For Better for Verse: An interactive learning tool that can help you understand what makes metered poetry in English tick.

Link to U.Va. English Department

Resume(1926)

Dorothy Parker

Razors pain you;
MeterRazors pain you;

Note on line 1: Frustrated attempts to scan this line –and indeed every odd-numbered line of this tight-lipped epigram –into the two trochees it seems to comprise are likely to bring on a mood as foul as the dour speaker’s. Yet serene loyalty to the 4B4V bias for rising meters proves the best way of making prosodic sense of the 8-line unit taken whole. For stress gets the last word (and vice versa) in all the even-numbered lines, which becomes a lot more awkward to scan catalectically (via terminal truncation) than the odd-numbered ones do if scanned as acephalous with feminine ends. That’s partly because the odd lines are, while bumpy, all bumpy in an identical way, while the even lines never execute the same rhythm twice. That no single line actually conforms in rhythm to iambic diameter, which nevertheless governs them all, is a suitably crabby prosodic bonus.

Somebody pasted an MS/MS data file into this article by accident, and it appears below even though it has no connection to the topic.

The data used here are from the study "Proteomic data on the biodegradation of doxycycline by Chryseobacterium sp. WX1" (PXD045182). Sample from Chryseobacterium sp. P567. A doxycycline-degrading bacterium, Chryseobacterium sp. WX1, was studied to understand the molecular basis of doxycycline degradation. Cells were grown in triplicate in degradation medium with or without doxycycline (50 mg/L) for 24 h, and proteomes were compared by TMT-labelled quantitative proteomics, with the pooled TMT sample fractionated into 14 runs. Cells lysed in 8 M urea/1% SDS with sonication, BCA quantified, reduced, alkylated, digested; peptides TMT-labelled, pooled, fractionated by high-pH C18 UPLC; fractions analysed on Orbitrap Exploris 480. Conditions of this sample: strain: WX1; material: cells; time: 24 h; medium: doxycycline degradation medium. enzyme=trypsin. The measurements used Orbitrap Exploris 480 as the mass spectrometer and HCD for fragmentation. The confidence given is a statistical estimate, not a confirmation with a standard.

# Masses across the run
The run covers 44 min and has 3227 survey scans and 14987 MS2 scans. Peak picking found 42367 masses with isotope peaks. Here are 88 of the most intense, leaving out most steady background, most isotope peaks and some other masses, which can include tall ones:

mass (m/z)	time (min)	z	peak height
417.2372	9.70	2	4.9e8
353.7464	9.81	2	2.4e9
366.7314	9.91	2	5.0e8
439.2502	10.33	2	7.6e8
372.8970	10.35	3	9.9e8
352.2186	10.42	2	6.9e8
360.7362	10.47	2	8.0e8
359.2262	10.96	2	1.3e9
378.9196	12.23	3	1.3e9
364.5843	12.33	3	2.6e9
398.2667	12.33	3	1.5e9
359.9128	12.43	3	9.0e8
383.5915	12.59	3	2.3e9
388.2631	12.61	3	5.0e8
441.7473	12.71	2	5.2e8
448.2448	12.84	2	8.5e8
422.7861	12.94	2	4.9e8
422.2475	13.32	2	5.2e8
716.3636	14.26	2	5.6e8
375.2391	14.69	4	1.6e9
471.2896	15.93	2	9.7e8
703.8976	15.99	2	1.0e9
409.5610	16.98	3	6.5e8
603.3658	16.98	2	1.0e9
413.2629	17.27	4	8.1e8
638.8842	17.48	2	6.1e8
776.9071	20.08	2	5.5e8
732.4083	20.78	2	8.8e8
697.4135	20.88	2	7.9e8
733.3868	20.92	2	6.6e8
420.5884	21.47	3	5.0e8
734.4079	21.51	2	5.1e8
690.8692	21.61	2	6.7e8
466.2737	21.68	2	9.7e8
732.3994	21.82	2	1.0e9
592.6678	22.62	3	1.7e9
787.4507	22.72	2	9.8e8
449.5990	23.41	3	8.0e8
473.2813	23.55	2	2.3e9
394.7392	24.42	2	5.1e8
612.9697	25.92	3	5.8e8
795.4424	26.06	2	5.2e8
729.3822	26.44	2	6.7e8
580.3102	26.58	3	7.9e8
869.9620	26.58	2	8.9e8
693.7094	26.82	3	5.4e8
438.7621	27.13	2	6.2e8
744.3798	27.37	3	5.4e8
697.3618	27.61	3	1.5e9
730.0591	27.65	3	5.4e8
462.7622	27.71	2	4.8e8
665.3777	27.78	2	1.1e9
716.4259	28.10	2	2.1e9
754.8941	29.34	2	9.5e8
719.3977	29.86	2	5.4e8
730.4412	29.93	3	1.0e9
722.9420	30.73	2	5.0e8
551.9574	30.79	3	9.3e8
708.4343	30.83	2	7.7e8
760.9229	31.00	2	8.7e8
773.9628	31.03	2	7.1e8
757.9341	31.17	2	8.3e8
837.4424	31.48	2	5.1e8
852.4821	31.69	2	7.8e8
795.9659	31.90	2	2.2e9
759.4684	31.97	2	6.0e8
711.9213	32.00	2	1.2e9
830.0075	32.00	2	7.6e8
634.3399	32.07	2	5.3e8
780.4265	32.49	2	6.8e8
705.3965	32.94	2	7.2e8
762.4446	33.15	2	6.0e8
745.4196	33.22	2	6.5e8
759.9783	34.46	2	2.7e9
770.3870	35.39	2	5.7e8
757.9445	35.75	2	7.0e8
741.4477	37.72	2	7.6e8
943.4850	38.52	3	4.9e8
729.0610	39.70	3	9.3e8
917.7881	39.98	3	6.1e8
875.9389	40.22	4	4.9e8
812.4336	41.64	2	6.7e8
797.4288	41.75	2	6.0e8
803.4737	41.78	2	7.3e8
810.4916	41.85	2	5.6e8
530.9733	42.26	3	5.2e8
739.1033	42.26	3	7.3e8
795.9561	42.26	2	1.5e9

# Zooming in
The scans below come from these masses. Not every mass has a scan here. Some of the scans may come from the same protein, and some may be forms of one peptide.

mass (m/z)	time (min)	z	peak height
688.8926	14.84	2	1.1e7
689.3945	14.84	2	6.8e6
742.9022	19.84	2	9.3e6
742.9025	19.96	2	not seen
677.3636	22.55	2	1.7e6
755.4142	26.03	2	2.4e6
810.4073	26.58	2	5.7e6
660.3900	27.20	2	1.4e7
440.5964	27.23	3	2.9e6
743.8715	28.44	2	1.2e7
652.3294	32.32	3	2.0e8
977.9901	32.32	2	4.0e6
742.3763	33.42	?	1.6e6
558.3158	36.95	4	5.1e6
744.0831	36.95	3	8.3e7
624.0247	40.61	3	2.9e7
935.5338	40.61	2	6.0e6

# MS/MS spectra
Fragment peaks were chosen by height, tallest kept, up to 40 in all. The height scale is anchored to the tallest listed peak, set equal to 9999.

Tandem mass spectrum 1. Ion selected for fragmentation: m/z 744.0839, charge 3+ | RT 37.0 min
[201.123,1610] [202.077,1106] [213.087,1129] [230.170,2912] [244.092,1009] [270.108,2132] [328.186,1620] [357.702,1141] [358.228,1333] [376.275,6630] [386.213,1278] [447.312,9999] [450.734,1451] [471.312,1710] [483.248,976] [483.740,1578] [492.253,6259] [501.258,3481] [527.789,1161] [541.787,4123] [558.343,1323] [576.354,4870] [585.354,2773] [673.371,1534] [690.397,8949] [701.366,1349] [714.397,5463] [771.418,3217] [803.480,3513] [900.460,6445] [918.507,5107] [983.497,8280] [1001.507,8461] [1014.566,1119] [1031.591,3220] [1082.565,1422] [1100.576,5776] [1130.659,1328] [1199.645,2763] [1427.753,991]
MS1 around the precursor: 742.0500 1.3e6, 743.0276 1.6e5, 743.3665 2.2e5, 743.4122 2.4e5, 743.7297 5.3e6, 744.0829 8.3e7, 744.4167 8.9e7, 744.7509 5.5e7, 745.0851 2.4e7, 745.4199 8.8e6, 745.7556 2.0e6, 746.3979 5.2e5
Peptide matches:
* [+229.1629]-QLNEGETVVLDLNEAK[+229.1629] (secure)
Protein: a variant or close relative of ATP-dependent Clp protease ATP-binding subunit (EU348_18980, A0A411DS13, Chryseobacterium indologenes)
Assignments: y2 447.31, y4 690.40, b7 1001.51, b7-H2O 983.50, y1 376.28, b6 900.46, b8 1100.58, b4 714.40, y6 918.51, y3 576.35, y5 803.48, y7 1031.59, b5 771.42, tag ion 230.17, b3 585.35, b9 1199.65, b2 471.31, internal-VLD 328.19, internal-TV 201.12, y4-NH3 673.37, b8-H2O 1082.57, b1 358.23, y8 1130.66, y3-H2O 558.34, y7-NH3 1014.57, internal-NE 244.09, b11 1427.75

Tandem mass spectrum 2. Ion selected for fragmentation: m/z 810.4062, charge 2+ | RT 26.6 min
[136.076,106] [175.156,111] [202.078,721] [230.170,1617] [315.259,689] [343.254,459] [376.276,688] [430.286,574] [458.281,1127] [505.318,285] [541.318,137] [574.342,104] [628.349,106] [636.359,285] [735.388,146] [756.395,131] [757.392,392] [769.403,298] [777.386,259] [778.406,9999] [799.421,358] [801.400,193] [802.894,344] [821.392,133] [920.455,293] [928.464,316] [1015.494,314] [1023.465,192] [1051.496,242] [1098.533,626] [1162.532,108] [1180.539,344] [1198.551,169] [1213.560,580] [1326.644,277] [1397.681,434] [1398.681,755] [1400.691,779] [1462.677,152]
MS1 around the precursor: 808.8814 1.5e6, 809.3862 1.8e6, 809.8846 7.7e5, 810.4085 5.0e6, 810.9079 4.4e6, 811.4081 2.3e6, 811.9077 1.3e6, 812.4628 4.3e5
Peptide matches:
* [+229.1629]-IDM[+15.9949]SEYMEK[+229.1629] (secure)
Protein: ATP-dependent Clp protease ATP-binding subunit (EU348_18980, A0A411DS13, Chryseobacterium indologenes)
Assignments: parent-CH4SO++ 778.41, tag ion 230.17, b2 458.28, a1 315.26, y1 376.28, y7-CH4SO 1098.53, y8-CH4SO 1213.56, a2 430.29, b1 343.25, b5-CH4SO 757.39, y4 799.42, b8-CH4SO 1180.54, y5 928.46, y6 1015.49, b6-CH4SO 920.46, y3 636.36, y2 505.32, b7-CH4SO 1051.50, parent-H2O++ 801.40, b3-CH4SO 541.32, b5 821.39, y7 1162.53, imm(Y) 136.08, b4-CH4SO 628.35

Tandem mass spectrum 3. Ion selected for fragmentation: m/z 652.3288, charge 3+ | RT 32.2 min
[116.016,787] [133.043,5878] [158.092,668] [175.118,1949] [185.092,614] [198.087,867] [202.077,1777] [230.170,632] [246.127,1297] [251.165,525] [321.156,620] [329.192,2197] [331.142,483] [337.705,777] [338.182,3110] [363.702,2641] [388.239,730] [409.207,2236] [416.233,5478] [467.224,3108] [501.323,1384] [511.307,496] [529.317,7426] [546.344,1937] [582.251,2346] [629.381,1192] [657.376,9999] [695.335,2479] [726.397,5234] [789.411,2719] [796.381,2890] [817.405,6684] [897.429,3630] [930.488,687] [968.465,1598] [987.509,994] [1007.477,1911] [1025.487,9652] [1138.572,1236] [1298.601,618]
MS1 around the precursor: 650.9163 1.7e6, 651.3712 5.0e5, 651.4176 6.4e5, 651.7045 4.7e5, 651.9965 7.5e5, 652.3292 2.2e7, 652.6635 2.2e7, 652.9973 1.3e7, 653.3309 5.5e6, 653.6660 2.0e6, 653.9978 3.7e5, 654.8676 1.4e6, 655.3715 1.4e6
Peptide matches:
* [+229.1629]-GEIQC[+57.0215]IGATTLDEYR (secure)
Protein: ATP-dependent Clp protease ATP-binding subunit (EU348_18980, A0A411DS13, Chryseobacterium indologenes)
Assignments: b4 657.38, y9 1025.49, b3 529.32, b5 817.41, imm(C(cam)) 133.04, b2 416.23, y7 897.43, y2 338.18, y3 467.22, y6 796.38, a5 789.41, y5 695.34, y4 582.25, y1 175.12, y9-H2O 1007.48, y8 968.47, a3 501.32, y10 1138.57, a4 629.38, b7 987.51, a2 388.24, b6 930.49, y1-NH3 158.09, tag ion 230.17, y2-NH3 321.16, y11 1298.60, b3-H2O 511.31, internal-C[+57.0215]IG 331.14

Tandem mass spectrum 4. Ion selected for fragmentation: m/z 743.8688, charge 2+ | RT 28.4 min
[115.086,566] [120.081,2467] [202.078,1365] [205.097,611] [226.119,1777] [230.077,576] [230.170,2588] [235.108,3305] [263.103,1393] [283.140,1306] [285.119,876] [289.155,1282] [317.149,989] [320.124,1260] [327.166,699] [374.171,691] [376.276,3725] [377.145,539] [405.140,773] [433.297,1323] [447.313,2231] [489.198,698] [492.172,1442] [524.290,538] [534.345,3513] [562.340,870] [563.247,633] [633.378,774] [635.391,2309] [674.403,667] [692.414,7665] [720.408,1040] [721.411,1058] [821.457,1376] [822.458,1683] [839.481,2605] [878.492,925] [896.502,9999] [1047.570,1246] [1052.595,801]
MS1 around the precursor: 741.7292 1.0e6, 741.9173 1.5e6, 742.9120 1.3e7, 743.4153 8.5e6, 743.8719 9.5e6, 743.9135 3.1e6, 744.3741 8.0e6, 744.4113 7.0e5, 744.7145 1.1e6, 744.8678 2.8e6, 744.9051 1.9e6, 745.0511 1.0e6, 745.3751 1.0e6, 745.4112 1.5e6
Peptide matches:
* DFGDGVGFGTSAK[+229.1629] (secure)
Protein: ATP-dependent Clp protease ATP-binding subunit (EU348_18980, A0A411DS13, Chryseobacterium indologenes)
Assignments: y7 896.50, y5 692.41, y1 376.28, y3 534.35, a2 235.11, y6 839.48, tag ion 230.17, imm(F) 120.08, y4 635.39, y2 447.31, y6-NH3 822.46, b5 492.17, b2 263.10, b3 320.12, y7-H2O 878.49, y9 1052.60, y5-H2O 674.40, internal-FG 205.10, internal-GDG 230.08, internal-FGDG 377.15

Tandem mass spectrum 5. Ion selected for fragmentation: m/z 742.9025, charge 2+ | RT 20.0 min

Rivers are damp;
MeterRivers are damp;
Ac ids stain you;
MeterAcids stain you;
And drugs cause cramp;
MeterAnd drugs cause cramp;
Guns aren’t lawful;
MeterGuns aren’t lawful;
Nooses give;
MeterNooses give;
Gas smells awful;
MeterGas smells awful;
You might as well live.
MeterYou might as well live.

Rhyme
Show Stress    Foot division    Syncopation